Stelter Asks Dan Savage: ‘Was it Appropriate or Necessary’ to Ask Ben Carson That?

CNN gives full context for Savage, but short soundbites for Carson.

On CNN’s Reliable Sources March 8, media correspondent and host Brian Stelter interviewed radical gay activist Dan Savage about author and neurosurgeon Ben Carson’s comments about homosexuality.

Carson told CNN last week the thought being gay was “absolutely a choice.” Savage lashed out at Carson on Twitter. Stelter brought up Savage’s scathing tweet to Carson where he invited the potential GOP candidate to “suck his d**k.” Stelter asked Savage if it was “appropriate or necessary to lower yourself to that level?”

But what followed was a plug for Savage’s anti-bullying campaign. Ironically, Savage went from defending his online bullying of Carson to promoting his “It Gets Better” campaign with the help of softball questions from Stelter.

SAVAGE: What was really significant about his comments to me, was how hateful they are, how destructive they are, and how easily disproved they are. Whenever someone says being gay or lesbian is a choice, I say, ‘Okay, prove it. Choose it.’ If it’s something you can choose, if you can reach into your head and flip a switch, and be gay or lesbian or bisexual, then flip that switch and show us how it’s done.

It’s not a choice. and they know it’s not a choice. And that’s really not the argument they’re making. What religious conservatives and Republicans are saying when they say that being gay or lesbian is a choice, is that gay or lesbian, queer people, shouldn’t be covered by civil rights laws. We shouldn’t be protected under the 14th amendment, that the Bill of Rights doesn’t apply to us, because being gay is not an immutable characteristic. It’s a choice they’ve made. But other choices are covered by the Bill of Rights, the 14th Amendment, the civil rights statutes, including faith.

There are constantly people asking you to choose their faith, change your faith, to take a different faith, and religion is a covered, protected status under settled civil rights law. And it is a choice. Marital status, military service, also protected.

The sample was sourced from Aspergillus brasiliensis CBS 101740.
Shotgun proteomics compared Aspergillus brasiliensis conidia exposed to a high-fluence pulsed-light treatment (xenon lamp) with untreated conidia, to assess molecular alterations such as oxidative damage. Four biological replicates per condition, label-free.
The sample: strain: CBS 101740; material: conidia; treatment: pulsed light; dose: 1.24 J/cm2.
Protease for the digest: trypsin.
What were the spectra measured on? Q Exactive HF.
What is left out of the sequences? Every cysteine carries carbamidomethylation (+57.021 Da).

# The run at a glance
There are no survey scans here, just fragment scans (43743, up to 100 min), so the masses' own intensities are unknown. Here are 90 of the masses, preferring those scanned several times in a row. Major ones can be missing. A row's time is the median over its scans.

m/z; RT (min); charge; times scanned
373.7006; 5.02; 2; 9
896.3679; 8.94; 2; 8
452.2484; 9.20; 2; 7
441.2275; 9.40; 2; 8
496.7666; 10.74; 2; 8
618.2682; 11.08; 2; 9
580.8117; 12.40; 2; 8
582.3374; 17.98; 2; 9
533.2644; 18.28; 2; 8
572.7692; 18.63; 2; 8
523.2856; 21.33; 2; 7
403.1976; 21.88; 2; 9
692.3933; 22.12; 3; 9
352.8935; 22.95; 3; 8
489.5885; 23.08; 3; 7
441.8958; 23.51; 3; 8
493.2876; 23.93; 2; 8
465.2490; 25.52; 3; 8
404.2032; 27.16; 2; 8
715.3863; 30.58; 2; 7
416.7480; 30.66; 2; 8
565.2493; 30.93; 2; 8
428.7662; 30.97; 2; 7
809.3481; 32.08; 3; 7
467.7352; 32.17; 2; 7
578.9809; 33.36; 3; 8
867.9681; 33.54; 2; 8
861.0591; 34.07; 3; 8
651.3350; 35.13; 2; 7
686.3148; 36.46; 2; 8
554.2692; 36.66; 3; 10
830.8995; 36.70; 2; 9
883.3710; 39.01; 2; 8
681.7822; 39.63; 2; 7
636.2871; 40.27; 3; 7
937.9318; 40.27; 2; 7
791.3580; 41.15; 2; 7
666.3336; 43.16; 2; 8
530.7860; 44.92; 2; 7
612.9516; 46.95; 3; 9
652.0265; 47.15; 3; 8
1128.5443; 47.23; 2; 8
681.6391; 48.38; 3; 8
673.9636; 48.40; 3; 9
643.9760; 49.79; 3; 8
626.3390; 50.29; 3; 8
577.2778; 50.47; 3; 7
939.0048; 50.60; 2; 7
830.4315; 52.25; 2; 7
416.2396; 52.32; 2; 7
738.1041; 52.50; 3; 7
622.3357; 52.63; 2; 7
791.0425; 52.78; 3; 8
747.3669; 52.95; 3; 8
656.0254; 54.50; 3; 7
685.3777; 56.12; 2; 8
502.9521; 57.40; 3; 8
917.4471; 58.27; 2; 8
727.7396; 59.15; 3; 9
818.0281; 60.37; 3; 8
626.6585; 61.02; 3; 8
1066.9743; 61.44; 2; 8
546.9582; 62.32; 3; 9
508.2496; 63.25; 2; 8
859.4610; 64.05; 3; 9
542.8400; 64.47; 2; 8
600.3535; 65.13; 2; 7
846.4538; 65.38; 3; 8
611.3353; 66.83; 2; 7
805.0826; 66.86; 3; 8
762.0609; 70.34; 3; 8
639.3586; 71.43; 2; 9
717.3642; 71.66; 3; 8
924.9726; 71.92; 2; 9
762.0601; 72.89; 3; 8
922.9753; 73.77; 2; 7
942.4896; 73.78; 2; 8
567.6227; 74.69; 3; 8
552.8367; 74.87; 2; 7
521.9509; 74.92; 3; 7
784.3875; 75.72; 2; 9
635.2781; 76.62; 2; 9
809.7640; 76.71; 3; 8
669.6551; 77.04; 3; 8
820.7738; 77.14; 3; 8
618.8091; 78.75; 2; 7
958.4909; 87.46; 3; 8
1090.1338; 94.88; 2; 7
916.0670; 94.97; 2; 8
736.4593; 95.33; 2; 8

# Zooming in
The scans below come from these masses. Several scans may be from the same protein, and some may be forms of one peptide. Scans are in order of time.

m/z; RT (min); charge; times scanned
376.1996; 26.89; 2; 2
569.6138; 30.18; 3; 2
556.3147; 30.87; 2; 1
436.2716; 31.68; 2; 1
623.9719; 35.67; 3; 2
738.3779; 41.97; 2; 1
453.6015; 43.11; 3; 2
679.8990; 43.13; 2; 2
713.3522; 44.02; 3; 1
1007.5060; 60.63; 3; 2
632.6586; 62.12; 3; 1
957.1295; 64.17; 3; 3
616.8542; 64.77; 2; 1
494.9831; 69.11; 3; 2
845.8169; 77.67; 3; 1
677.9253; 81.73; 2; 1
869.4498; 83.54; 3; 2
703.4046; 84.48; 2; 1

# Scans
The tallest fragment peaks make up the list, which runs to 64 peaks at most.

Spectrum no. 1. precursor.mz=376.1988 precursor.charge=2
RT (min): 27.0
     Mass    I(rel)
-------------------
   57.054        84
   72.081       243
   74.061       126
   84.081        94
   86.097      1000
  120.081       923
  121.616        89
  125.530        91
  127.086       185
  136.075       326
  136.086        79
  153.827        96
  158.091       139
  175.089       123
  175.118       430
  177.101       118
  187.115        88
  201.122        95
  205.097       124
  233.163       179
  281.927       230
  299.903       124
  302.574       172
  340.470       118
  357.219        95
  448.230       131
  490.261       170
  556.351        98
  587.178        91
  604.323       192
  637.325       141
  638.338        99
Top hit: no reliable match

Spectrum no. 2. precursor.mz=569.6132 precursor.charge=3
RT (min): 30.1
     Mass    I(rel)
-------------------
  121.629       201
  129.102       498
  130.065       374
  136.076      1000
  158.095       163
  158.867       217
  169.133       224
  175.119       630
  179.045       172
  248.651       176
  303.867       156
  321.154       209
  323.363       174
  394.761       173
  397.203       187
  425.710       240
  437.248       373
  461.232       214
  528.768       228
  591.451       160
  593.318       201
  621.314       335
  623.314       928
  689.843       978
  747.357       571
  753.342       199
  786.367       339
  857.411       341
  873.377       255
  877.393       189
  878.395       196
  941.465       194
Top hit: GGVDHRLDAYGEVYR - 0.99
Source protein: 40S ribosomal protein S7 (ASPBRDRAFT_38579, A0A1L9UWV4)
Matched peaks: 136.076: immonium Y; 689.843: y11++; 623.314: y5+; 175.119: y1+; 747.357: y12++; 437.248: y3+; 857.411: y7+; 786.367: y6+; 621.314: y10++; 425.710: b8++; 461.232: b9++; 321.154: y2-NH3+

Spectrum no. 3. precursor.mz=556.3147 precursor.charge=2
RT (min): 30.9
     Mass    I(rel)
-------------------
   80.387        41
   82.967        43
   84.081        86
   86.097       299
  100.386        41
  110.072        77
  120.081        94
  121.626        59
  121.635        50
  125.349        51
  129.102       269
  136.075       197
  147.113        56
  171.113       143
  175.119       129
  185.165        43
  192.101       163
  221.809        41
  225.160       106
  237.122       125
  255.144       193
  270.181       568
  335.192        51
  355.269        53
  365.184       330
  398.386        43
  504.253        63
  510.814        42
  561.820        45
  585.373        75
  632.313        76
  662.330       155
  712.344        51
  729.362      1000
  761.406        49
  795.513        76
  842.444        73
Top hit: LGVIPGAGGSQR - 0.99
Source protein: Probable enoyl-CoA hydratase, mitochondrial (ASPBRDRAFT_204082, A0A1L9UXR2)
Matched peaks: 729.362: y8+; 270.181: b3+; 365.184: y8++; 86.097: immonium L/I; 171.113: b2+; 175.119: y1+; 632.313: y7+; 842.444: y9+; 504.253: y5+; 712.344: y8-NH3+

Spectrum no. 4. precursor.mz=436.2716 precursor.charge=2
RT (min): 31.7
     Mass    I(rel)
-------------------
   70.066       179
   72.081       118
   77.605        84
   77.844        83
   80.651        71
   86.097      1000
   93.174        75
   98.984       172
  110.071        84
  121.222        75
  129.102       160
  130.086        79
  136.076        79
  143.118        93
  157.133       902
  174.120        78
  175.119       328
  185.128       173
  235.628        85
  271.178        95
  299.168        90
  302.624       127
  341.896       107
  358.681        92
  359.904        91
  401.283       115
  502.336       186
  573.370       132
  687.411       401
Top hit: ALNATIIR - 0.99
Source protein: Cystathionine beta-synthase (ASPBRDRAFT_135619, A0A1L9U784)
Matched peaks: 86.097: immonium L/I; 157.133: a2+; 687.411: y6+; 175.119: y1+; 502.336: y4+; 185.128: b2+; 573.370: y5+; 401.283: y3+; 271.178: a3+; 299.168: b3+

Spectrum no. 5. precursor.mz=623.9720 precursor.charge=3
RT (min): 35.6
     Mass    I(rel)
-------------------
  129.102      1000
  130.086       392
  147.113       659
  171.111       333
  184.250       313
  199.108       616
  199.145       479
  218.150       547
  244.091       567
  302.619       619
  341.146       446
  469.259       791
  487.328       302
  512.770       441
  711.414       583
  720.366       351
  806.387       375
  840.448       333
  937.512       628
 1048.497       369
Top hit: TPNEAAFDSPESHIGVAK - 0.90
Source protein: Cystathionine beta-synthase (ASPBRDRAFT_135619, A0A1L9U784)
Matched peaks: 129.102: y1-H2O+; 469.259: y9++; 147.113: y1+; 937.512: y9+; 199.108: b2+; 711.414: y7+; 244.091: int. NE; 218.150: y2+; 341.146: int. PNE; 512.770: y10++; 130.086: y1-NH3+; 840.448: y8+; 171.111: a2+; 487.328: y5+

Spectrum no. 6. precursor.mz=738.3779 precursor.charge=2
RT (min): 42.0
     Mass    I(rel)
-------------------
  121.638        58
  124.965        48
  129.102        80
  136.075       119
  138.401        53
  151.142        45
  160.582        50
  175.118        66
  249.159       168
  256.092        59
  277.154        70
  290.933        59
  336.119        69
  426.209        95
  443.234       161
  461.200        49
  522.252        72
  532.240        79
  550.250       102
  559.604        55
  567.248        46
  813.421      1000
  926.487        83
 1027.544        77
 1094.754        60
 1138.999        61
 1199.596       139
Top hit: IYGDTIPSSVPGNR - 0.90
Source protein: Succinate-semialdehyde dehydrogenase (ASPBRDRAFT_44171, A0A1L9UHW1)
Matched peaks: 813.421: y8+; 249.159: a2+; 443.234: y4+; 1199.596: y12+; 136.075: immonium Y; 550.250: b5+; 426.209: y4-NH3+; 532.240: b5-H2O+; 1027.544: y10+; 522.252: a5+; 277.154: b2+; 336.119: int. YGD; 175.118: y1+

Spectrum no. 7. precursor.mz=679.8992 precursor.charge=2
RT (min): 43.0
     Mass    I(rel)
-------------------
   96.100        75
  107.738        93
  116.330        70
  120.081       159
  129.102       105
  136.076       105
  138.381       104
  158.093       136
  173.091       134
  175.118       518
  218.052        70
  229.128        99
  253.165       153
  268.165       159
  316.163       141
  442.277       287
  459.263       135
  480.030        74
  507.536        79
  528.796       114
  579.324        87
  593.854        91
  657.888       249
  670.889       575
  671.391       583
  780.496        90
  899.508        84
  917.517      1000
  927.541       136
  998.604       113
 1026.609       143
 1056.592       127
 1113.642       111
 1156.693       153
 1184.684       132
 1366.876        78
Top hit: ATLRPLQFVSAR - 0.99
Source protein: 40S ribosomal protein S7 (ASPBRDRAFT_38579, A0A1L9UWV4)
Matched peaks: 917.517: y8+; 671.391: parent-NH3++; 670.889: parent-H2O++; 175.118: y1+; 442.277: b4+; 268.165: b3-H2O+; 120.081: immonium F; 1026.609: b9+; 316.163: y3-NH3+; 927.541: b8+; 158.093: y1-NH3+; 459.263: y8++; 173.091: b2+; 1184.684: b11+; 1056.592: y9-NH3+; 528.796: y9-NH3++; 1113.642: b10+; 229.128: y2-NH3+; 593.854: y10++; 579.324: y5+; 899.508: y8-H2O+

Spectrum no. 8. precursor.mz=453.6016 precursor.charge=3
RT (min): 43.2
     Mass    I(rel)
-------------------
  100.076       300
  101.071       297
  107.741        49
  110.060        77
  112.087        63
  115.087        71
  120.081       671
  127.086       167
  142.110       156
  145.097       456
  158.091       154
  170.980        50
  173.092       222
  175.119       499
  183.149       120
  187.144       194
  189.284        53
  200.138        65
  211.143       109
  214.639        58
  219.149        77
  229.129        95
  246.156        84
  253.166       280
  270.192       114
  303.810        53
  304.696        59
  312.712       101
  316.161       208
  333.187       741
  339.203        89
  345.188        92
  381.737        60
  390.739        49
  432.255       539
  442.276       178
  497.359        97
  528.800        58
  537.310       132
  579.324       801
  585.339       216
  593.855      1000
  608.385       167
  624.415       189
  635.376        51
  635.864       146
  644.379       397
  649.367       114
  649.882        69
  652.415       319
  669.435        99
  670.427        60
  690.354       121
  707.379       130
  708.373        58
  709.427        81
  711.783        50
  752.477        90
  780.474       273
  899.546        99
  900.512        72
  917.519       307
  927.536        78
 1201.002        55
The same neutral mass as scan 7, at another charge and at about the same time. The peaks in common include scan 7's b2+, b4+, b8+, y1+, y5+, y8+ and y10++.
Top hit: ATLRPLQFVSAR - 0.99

So if they’re arguing. If religious conservatives are arguing that if something is a choice, like being gay, which they would like to argue is a choice and is not, therefore it doesn’t deserve civil rights protections, then they need to be consistent, and argue and advocate for stripping away civil rights protections for people of faith.

STELTER: But let me ask you, You probably think what he said is vile, but you wrote in a follow-up blog post that Carson could prove what he’s saying by having him perform a sex act on you. Some people thought that was equally vile. Why do you think it’s appropriate or necessary to lower yourself to that level? (Emphasis added)

SAVAGE: Because sometimes you have to fight fire with fire. Famously, my readers and I redefined Rick Santorum’s last name to something vile. Rick Santorum and Ben Carson have compared gay people to child rapists, to people who have sex with animals, necrophilia, Ben Carson has compared gay people to. He really says the vilest and most disgusting things about gay people. And sometimes to get the attention of someone like that, to really make it clear to them, how low and disgusting they’re being, how vile they’re being, you have to meet them on the field where they are doing battle and take them on. (Emphasis added)

Rather than challenging Savage at all, Stelter spent the rest of the interview asking about Savage’s anti-bullying campaign. He didn’t even point out the hypocrisy of Savage’s bullying of Carson. Instead, Stelter gave him the chance to promote his agenda.

STELTER: You founded the ‘It gets better’ project, something I wrote about years ago. I gotta ask, Is it getting better? I mean, as someone who studies this and is in the media, is the climate for gay rights and for gays and lesbians getting better in the U.S.?

SAVAGE: It is. We’re seeing a backlash with these “religious” freedom laws. But it is getting better. You know when I came out at 18 to my very Catholic parents, to tell them I was gay, meant to tell them I would never marry, I would never have children, I could never be a Marine. And just in the course of my adult life, I am married, I have a child that I’ve raised with my husband, and I could be a Marine. I don’t want to be a Marine, much to the relief of the United States Marine Corps., but things have gotten better and continue to get better.

— Kristine Marsh is Staff Writer for MRC Culture at the Media Research Center. Follow Kristine Marsh on Twitter.